"Buenos dias", "buenas noches" -- this was the first words in a foreign language I heard in my life, as a three-year old boy growing up in developing post-war Western Germany, where the first gastarbeiters had arrived from Spain. Fascinated by the strange sounds, I tried to get to know some more languages, the only opportunity being TV courses of English and French -- there was no foreign language education for pre-teen school children in Germany yet in those days. Read more
To find some answers Tim Machan explores the language's present and past, and looks ahead to its futures among the one and a half billion people who speak it. His search is fascinating and important, for definitions of English have influenced education and law in many countries and helped shape the identities of those who live in them.
This volume provides a new perspective on the evolution of the special language of medicine, based on the electronic corpus of Early Modern English Medical Texts, containing over two million words of medical writing from 1500 to 1700.
Two-tiered Relexification in Yiddish
Jews, Sorbs, Khazars, and the Kiev-Polessian Dialect
This study applies the relexification hypothesis to the genesis of Yiddish. The author believes Yiddish began as a Sorbian dialect relexified to High German between the 9th-12th centuries. The present study, rich in data (much of it presented as entries to a projected etymological dictionary), also suggests new diagnostic tests for identifying relexification. The presence in Yiddish of East Slavic features (e.g. pseudo-dual, gender and plural suffix assignment) suggests that the descendants of the Judaized Khazars also relexified Kiev-Polessian (northern Ukrainian and southern Belarussian) in the 15th century to Yiddish and German. Yiddish is thus a mixed West-East Slavic language and the best proof that Khazar Jews were a major component in the ethnogenesis of the Ashkenazic Jews. Two dramatic findings are that by comparing Middle High German and Slavic vocabulary and derivational machinery, it is possible (a) to "predict" with high accuracy which German components could be accepted by Yiddish and (b) whether lexicon was most likely acquired in the first or second relexification phase or thereafter. Blockage of many Germanisms also necessitated reliance on Hebrew and invented Hebroidisms. Thus the study also contributes to an understanding of the genesis of (Slavic) Modern Hebrew, relexified from Yiddish in the 19th century.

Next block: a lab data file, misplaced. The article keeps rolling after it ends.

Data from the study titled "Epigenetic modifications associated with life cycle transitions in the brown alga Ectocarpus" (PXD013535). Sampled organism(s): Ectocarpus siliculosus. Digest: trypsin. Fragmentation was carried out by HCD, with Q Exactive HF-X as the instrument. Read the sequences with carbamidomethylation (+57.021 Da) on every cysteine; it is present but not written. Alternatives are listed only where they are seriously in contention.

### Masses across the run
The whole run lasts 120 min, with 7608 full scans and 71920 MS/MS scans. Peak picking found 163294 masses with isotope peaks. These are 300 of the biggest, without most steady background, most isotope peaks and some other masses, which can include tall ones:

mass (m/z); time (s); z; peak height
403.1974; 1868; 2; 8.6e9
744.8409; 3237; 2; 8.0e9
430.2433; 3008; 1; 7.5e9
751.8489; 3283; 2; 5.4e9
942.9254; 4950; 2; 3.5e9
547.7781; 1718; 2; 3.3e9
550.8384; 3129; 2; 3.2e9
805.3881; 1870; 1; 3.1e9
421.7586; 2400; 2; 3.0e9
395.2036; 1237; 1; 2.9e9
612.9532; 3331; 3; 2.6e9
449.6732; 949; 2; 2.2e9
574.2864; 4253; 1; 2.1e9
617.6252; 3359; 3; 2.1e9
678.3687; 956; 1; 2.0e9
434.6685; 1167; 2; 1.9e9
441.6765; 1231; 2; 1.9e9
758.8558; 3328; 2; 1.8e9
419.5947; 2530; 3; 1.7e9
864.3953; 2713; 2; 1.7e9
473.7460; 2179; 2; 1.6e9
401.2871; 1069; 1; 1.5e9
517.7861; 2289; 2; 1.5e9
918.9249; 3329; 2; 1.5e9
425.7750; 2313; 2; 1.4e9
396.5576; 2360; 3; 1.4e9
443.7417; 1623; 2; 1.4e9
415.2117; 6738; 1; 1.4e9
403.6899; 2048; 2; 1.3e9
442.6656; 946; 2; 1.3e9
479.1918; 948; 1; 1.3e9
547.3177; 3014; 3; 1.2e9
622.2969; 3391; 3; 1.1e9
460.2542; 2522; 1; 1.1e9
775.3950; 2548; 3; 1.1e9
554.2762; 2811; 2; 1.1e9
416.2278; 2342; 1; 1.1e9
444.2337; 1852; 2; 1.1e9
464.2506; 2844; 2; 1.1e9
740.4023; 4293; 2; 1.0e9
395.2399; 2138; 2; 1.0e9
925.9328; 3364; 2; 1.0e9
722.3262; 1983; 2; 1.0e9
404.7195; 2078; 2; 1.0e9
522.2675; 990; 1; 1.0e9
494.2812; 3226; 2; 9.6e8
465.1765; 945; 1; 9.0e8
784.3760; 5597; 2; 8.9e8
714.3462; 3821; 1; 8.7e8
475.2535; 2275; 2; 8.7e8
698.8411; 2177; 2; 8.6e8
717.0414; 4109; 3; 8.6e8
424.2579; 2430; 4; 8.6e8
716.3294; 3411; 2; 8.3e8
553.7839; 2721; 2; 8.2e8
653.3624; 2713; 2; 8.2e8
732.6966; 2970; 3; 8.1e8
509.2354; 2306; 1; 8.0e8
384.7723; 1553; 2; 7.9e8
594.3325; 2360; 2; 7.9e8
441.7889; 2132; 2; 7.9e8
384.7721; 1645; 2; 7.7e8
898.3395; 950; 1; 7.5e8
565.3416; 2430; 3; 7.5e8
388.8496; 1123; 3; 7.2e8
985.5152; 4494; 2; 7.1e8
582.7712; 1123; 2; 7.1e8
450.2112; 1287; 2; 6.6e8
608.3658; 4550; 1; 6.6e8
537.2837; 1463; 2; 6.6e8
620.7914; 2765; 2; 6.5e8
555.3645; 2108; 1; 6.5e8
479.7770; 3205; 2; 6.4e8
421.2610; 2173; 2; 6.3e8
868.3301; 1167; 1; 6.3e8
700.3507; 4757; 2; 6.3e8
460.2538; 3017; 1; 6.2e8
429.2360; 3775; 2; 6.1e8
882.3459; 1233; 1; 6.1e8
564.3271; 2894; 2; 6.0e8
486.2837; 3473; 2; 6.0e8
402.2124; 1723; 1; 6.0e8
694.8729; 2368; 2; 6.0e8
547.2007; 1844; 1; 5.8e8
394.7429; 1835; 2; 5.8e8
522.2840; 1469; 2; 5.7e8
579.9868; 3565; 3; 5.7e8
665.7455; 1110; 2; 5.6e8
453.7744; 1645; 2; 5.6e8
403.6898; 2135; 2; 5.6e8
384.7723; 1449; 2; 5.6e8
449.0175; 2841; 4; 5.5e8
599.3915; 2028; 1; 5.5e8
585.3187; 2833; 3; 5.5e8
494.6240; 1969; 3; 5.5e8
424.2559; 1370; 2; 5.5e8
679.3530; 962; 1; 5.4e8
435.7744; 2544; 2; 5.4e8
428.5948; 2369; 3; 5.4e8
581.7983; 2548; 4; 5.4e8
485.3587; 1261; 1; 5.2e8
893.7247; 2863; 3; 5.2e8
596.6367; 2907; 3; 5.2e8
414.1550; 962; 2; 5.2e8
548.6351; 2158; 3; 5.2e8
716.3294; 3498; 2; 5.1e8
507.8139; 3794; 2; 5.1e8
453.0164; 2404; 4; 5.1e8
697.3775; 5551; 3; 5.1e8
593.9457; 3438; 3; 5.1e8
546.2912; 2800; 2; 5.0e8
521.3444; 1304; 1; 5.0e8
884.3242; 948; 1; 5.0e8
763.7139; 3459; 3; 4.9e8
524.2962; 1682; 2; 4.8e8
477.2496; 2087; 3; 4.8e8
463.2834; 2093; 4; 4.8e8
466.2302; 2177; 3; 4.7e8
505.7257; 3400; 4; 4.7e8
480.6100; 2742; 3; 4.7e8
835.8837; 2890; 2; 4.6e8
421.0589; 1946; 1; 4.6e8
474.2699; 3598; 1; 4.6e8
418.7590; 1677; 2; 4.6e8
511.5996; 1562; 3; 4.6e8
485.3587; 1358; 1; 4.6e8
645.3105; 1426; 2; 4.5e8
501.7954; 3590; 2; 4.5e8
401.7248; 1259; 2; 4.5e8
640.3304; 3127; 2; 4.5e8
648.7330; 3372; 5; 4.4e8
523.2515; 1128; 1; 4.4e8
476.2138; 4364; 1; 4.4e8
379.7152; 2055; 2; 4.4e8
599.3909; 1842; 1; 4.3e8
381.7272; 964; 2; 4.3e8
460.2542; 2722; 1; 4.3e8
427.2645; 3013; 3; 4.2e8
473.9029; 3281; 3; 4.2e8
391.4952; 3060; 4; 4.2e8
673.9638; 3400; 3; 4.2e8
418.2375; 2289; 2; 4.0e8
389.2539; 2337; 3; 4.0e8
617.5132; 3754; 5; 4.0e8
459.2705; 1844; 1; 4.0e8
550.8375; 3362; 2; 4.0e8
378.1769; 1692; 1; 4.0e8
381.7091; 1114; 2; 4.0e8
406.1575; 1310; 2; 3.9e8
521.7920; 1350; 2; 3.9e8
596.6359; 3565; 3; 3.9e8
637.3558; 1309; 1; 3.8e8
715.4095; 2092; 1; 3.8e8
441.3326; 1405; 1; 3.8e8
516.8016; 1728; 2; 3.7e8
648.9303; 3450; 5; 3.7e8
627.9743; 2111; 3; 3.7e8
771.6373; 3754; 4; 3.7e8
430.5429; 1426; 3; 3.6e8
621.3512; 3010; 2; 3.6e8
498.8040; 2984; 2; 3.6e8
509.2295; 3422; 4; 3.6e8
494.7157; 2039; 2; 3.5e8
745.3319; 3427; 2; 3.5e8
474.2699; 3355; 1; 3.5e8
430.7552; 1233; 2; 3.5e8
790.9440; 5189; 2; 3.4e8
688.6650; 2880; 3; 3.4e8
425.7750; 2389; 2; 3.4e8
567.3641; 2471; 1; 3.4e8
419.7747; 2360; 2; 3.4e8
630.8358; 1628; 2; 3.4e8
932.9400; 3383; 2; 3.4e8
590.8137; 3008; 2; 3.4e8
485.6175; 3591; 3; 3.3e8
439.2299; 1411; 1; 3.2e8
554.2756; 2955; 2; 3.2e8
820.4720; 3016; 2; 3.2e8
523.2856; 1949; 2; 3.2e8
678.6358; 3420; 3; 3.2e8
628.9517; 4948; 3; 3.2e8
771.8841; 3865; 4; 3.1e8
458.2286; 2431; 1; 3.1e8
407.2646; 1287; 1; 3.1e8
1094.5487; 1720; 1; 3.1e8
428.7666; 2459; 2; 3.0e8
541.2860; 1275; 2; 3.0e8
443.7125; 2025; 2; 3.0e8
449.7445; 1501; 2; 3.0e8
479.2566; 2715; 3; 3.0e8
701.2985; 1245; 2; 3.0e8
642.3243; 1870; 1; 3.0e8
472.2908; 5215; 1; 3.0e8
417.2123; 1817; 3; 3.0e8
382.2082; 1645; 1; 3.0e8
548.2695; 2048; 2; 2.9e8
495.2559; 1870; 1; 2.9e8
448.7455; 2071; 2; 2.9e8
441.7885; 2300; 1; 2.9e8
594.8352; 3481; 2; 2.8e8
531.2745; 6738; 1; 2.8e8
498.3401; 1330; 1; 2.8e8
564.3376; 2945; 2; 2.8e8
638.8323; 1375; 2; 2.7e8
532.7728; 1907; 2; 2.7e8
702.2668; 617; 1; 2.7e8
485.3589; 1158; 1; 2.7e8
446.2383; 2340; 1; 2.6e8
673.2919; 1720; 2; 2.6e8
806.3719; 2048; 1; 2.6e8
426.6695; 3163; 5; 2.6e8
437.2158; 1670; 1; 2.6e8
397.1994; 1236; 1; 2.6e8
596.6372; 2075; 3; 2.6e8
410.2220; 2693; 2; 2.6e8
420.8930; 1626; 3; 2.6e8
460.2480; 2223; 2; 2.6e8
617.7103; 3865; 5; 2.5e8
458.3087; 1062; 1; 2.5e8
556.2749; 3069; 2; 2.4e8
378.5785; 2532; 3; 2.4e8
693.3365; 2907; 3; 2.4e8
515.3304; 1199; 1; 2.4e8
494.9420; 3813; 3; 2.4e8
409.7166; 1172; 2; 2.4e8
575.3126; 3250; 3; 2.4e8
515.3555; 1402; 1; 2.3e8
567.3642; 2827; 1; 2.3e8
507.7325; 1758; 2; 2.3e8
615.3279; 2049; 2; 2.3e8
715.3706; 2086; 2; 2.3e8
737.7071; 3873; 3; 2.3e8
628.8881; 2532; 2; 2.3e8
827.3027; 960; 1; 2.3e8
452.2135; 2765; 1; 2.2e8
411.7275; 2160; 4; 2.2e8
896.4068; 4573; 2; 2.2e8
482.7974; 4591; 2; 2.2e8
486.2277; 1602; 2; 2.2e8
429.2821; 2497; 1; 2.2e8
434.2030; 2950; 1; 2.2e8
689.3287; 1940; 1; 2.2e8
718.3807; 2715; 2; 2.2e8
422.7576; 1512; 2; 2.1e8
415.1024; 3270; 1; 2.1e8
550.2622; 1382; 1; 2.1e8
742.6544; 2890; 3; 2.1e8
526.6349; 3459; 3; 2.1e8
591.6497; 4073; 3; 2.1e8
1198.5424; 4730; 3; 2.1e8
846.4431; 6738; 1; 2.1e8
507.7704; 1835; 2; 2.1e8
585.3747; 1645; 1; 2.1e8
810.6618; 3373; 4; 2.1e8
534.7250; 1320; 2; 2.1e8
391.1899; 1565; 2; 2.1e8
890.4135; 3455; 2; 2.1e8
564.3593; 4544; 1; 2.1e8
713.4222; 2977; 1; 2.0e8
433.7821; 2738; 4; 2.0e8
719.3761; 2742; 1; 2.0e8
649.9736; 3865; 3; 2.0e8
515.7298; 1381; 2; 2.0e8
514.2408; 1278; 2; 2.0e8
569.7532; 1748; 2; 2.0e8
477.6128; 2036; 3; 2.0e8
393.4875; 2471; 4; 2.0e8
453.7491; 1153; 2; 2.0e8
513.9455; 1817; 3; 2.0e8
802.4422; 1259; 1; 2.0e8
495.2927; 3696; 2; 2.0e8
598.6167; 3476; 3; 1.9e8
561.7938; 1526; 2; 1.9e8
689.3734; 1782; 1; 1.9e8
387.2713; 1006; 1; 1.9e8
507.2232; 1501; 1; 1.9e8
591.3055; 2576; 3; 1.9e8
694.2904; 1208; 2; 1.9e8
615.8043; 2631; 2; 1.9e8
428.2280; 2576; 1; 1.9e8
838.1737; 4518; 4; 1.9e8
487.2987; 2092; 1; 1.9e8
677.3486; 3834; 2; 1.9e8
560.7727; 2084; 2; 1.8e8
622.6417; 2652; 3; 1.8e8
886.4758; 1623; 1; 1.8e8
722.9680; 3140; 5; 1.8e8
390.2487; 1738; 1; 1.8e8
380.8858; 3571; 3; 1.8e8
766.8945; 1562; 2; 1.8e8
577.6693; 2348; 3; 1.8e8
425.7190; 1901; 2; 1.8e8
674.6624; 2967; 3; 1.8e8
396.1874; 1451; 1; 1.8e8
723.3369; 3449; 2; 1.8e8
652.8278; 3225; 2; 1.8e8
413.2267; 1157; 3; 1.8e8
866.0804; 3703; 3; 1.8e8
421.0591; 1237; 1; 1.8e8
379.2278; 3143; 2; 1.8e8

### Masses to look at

From the contents: Introduction 1. The Relexification Hypothesis in Yiddish 2. Approaches to the study of Yiddish and other Jewish languages 3. Criteria for selecting German and Hebrew-Aramaic and for retaining Slavic elements in Yiddish 3.1. Component blending in Yiddish 3.2. The status of synonyms in Yiddish 3.3. Constructing an etymological dictionary for a relexified language 4. Evidence for the two-tiered relexification hypothesis in Yiddish:
From Upper Sorbian to German and from Kiev-Polessian to Yiddish 4.1. Sixteen observations about the relexification hypothesis in Yiddish
4.2. German morphemes and morpheme sets fully accepted by Yiddish 4.3. German morpheme sets blocked fully or in part in Yiddish by the Slavic substrata 4.4. The status of individual German morphemes and semantically related sets in Yiddish 4.5. Slavic gender and markers of plural and dual in Yiddish 4.6. Unrelexified Upper Sorbian and Kiev-Polessian elements in Yiddish 5. Future Challenges